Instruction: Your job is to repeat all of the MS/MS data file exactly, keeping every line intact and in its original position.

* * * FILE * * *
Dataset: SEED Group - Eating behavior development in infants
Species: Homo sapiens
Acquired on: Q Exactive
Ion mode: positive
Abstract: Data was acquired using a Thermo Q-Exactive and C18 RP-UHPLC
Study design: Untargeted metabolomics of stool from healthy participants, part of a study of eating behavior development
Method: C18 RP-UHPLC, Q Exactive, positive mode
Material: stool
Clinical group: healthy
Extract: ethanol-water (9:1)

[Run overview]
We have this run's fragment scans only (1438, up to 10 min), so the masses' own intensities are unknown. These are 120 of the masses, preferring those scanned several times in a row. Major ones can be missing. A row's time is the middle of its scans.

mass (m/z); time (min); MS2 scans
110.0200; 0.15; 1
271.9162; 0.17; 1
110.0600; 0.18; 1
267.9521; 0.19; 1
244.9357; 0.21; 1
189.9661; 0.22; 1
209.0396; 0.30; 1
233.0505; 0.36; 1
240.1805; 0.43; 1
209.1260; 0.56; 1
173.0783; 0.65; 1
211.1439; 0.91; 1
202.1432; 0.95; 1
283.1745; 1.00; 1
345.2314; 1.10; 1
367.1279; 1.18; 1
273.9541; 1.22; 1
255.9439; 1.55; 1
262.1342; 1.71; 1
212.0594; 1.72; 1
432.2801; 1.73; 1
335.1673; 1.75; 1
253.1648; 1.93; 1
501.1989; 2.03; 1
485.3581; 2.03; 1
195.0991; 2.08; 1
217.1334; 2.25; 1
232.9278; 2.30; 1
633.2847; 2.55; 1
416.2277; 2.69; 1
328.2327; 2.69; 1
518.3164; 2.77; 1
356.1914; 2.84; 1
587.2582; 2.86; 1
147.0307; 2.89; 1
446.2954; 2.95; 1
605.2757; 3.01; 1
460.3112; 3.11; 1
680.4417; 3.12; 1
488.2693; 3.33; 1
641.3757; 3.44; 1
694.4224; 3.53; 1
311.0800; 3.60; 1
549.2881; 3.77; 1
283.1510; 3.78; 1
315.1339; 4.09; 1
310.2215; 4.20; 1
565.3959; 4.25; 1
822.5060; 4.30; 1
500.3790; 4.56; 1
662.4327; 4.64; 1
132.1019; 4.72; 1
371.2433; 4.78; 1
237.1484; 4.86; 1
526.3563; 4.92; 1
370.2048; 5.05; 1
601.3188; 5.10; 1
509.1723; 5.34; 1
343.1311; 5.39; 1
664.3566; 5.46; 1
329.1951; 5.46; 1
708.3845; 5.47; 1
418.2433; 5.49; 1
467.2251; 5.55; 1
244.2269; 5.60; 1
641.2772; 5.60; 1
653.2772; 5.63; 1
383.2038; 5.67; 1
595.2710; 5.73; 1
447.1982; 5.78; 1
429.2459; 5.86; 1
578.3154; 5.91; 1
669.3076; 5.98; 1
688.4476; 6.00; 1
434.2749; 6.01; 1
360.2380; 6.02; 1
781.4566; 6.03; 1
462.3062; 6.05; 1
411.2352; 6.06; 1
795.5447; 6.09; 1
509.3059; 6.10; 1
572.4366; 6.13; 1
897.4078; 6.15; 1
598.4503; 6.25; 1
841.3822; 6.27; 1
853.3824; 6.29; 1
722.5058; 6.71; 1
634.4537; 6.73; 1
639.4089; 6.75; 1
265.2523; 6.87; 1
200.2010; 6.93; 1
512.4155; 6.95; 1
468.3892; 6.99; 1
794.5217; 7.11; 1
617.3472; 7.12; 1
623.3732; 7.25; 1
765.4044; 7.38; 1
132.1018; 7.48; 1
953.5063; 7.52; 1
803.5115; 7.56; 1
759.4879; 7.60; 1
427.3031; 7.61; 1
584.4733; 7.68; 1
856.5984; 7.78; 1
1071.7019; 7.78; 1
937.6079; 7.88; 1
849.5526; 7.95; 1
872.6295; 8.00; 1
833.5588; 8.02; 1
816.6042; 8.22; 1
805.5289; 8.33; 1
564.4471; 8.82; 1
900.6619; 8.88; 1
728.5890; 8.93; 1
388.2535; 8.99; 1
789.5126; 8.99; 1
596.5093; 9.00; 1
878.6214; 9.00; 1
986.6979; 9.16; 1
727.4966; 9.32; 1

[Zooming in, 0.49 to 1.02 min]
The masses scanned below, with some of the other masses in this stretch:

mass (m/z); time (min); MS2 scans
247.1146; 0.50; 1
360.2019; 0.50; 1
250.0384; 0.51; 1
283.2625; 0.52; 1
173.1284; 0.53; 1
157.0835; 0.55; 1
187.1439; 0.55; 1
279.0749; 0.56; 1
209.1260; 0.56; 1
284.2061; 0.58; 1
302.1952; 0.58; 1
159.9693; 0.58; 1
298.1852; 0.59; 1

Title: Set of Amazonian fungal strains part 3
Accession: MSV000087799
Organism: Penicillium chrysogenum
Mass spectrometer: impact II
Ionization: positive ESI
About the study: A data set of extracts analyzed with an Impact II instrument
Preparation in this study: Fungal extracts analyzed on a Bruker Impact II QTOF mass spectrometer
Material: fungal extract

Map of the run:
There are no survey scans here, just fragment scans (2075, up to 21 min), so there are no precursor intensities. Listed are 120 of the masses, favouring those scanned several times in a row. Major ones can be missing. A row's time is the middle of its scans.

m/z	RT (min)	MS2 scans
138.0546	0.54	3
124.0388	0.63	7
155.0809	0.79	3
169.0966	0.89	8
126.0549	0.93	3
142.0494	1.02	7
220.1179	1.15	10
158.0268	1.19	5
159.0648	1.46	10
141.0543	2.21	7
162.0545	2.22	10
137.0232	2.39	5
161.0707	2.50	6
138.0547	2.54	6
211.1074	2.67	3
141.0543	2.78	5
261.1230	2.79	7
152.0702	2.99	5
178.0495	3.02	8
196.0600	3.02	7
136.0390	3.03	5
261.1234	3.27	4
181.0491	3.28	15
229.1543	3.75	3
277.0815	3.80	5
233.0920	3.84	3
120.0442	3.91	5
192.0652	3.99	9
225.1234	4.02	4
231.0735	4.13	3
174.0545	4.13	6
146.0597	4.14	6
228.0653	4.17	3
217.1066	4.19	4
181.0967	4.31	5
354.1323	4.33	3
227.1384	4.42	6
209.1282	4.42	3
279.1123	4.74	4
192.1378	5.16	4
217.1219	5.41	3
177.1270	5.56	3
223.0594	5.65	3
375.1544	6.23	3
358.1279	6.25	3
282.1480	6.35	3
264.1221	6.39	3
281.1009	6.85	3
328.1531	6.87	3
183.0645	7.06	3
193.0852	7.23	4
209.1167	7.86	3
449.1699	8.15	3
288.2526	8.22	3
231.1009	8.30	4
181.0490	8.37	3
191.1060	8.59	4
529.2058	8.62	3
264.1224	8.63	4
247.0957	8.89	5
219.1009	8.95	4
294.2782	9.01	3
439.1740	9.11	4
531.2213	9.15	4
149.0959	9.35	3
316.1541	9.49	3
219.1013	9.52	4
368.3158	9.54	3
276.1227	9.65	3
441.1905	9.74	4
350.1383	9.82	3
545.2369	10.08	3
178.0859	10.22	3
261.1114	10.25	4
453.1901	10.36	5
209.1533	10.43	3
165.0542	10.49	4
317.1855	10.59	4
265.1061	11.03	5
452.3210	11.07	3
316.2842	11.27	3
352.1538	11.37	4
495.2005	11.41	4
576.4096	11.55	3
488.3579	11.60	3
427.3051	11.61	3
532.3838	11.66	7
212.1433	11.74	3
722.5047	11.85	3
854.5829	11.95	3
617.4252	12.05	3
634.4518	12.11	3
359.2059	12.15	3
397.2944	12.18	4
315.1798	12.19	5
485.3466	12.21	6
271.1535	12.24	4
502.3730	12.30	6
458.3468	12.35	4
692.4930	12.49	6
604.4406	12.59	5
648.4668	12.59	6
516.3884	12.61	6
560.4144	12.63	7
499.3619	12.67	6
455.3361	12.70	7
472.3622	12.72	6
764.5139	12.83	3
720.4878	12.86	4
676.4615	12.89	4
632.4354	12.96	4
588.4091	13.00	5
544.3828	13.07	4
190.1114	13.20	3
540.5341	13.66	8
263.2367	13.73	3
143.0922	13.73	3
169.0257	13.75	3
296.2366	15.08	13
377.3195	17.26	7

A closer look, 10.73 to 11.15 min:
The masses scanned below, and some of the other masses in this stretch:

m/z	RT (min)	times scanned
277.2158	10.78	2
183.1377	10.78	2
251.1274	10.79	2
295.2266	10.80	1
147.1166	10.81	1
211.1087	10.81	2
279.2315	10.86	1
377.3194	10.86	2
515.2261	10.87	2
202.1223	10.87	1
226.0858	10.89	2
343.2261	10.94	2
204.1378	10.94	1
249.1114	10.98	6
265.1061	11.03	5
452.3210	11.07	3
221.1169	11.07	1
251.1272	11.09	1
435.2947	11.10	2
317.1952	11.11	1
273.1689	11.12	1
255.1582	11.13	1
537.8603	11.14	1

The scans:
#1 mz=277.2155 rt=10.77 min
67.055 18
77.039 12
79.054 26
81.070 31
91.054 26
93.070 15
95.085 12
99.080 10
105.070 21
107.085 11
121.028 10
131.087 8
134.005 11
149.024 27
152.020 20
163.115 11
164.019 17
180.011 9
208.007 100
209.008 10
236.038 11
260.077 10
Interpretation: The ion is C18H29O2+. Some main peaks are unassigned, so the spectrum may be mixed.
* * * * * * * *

Dataset: SEED Group - Eating behavior development in infants
Species: Homo sapiens
Acquired on: Q Exactive
Ion mode: positive
Abstract: Data was acquired using a Thermo Q-Exactive and C18 RP-UHPLC
Study design: Untargeted metabolomics of stool from healthy participants, part of a study of eating behavior development
Method: C18 RP-UHPLC, Q Exactive, positive mode
Material: stool
Clinical group: healthy
Extract: ethanol-water (9:1)

[Run overview]
We have this run's fragment scans only (1438, up to 10 min), so the masses' own intensities are unknown. These are 120 of the masses, preferring those scanned several times in a row. Major ones can be missing. A row's time is the middle of its scans.

mass (m/z); time (min); MS2 scans
110.0200; 0.15; 1
271.9162; 0.17; 1
110.0600; 0.18; 1
267.9521; 0.19; 1
244.9357; 0.21; 1
189.9661; 0.22; 1
209.0396; 0.30; 1
233.0505; 0.36; 1
240.1805; 0.43; 1
209.1260; 0.56; 1
173.0783; 0.65; 1
211.1439; 0.91; 1
202.1432; 0.95; 1
283.1745; 1.00; 1
345.2314; 1.10; 1
367.1279; 1.18; 1
273.9541; 1.22; 1
255.9439; 1.55; 1
262.1342; 1.71; 1
212.0594; 1.72; 1
432.2801; 1.73; 1
335.1673; 1.75; 1
253.1648; 1.93; 1
501.1989; 2.03; 1
485.3581; 2.03; 1
195.0991; 2.08; 1
217.1334; 2.25; 1
232.9278; 2.30; 1
633.2847; 2.55; 1
416.2277; 2.69; 1
328.2327; 2.69; 1
518.3164; 2.77; 1
356.1914; 2.84; 1
587.2582; 2.86; 1
147.0307; 2.89; 1
446.2954; 2.95; 1
605.2757; 3.01; 1
460.3112; 3.11; 1
680.4417; 3.12; 1
488.2693; 3.33; 1
641.3757; 3.44; 1
694.4224; 3.53; 1
311.0800; 3.60; 1
549.2881; 3.77; 1
283.1510; 3.78; 1
315.1339; 4.09; 1
310.2215; 4.20; 1
565.3959; 4.25; 1
822.5060; 4.30; 1
500.3790; 4.56; 1
662.4327; 4.64; 1
132.1019; 4.72; 1
371.2433; 4.78; 1
237.1484; 4.86; 1
526.3563; 4.92; 1
370.2048; 5.05; 1
601.3188; 5.10; 1
509.1723; 5.34; 1
343.1311; 5.39; 1
664.3566; 5.46; 1
329.1951; 5.46; 1
708.3845; 5.47; 1
418.2433; 5.49; 1
467.2251; 5.55; 1
244.2269; 5.60; 1
641.2772; 5.60; 1
653.2772; 5.63; 1
383.2038; 5.67; 1
595.2710; 5.73; 1
447.1982; 5.78; 1
429.2459; 5.86; 1
578.3154; 5.91; 1
669.3076; 5.98; 1
688.4476; 6.00; 1
434.2749; 6.01; 1
360.2380; 6.02; 1
781.4566; 6.03; 1
462.3062; 6.05; 1
411.2352; 6.06; 1
795.5447; 6.09; 1
509.3059; 6.10; 1
572.4366; 6.13; 1
897.4078; 6.15; 1
598.4503; 6.25; 1
841.3822; 6.27; 1
853.3824; 6.29; 1
722.5058; 6.71; 1
634.4537; 6.73; 1
639.4089; 6.75; 1
265.2523; 6.87; 1
200.2010; 6.93; 1
512.4155; 6.95; 1
468.3892; 6.99; 1
794.5217; 7.11; 1
617.3472; 7.12; 1
623.3732; 7.25; 1
765.4044; 7.38; 1
132.1018; 7.48; 1
953.5063; 7.52; 1
803.5115; 7.56; 1
759.4879; 7.60; 1
427.3031; 7.61; 1
584.4733; 7.68; 1
856.5984; 7.78; 1
1071.7019; 7.78; 1
937.6079; 7.88; 1
849.5526; 7.95; 1
872.6295; 8.00; 1
833.5588; 8.02; 1
816.6042; 8.22; 1
805.5289; 8.33; 1
564.4471; 8.82; 1
900.6619; 8.88; 1
728.5890; 8.93; 1
388.2535; 8.99; 1
789.5126; 8.99; 1
596.5093; 9.00; 1
878.6214; 9.00; 1
986.6979; 9.16; 1
727.4966; 9.32; 1

[Zooming in, 0.49 to 1.02 min]
The masses scanned below, with some of the other masses in this stretch:

mass (m/z); time (min); MS2 scans
247.1146; 0.50; 1
360.2019; 0.50; 1
250.0384; 0.51; 1
283.2625; 0.52; 1
173.1284; 0.53; 1
157.0835; 0.55; 1
187.1439; 0.55; 1
279.0749; 0.56; 1
209.1260; 0.56; 1
284.2061; 0.58; 1
302.1952; 0.58; 1
159.9693; 0.58; 1
298.1852; 0.59; 1

Title: Set of Amazonian fungal strains part 3
Accession: MSV000087799
Organism: Penicillium chrysogenum
Mass spectrometer: impact II
Ionization: positive ESI
About the study: A data set of extracts analyzed with an Impact II instrument
Preparation in this study: Fungal extracts analyzed on a Bruker Impact II QTOF mass spectrometer
Material: fungal extract

Map of the run:
There are no survey scans here, just fragment scans (2075, up to 21 min), so there are no precursor intensities. Listed are 120 of the masses, favouring those scanned several times in a row. Major ones can be missing. A row's time is the middle of its scans.

m/z	RT (min)	MS2 scans
138.0546	0.54	3
124.0388	0.63	7
155.0809	0.79	3
169.0966	0.89	8
126.0549	0.93	3
142.0494	1.02	7
220.1179	1.15	10
158.0268	1.19	5
159.0648	1.46	10
141.0543	2.21	7
162.0545	2.22	10
137.0232	2.39	5
161.0707	2.50	6
138.0547	2.54	6
211.1074	2.67	3
141.0543	2.78	5
261.1230	2.79	7
152.0702	2.99	5
178.0495	3.02	8
196.0600	3.02	7
136.0390	3.03	5
261.1234	3.27	4
181.0491	3.28	15
229.1543	3.75	3
277.0815	3.80	5
233.0920	3.84	3
120.0442	3.91	5
192.0652	3.99	9
225.1234	4.02	4
231.0735	4.13	3
174.0545	4.13	6
146.0597	4.14	6
228.0653	4.17	3
217.1066	4.19	4
181.0967	4.31	5
354.1323	4.33	3
227.1384	4.42	6
209.1282	4.42	3
279.1123	4.74	4
192.1378	5.16	4
217.1219	5.41	3
177.1270	5.56	3
223.0594	5.65	3
375.1544	6.23	3
358.1279	6.25	3
282.1480	6.35	3
264.1221	6.39	3
281.1009	6.85	3
328.1531	6.87	3
183.0645	7.06	3
193.0852	7.23	4
209.1167	7.86	3
449.1699	8.15	3
288.2526	8.22	3
231.1009	8.30	4
181.0490	8.37	3
191.1060	8.59	4
529.2058	8.62	3
264.1224	8.63	4
247.0957	8.89	5
219.1009	8.95	4
294.2782	9.01	3
439.1740	9.11	4
531.2213	9.15	4
149.0959	9.35	3
316.1541	9.49	3
219.1013	9.52	4
368.3158	9.54	3
276.1227	9.65	3
441.1905	9.74	4
350.1383	9.82	3
545.2369	10.08	3
178.0859	10.22	3
261.1114	10.25	4
453.1901	10.36	5
209.1533	10.43	3
165.0542	10.49	4
317.1855	10.59	4
265.1061	11.03	5
452.3210	11.07	3
316.2842	11.27	3
352.1538	11.37	4
495.2005	11.41	4
576.4096	11.55	3
488.3579	11.60	3
427.3051	11.61	3
532.3838	11.66	7
212.1433	11.74	3
722.5047	11.85	3
854.5829	11.95	3
617.4252	12.05	3
634.4518	12.11	3
359.2059	12.15	3
397.2944	12.18	4
315.1798	12.19	5
485.3466	12.21	6
271.1535	12.24	4
502.3730	12.30	6
458.3468	12.35	4
692.4930	12.49	6
604.4406	12.59	5
648.4668	12.59	6
516.3884	12.61	6
560.4144	12.63	7
499.3619	12.67	6
455.3361	12.70	7
472.3622	12.72	6
764.5139	12.83	3
720.4878	12.86	4
676.4615	12.89	4
632.4354	12.96	4
588.4091	13.00	5
544.3828	13.07	4
190.1114	13.20	3
540.5341	13.66	8
263.2367	13.73	3
143.0922	13.73	3
169.0257	13.75	3
296.2366	15.08	13
377.3195	17.26	7

A closer look, 10.73 to 11.15 min:
The masses scanned below, and some of the other masses in this stretch:

m/z	RT (min)	times scanned
277.2158	10.78	2
183.1377	10.78	2
251.1274	10.79	2
295.2266	10.80	1
147.1166	10.81	1
211.1087	10.81	2
279.2315	10.86	1
377.3194	10.86	2
515.2261	10.87	2
202.1223	10.87	1
226.0858	10.89	2
343.2261	10.94	2
204.1378	10.94	1
249.1114	10.98	6
265.1061	11.03	5
452.3210	11.07	3
221.1169	11.07	1
251.1272	11.09	1
435.2947	11.10	2
317.1952	11.11	1
273.1689	11.12	1
255.1582	11.13	1
537.8603	11.14	1

The scans:
#1 mz=277.2155 rt=10.77 min
67.055 18
77.039 12
79.054 26
81.070 31
91.054 26
93.070 15
95.085 12
99.080 10
105.070 21
107.085 11
121.028 10
131.087 8
134.005 11
149.024 27
152.020 20
163.115 11
164.019 17
180.011 9
208.007 100
209.008 10
236.038 11
260.077 10
Interpretation: The ion is C18H29O2+. Some main peaks are unassigned, so the spectrum may be mixed.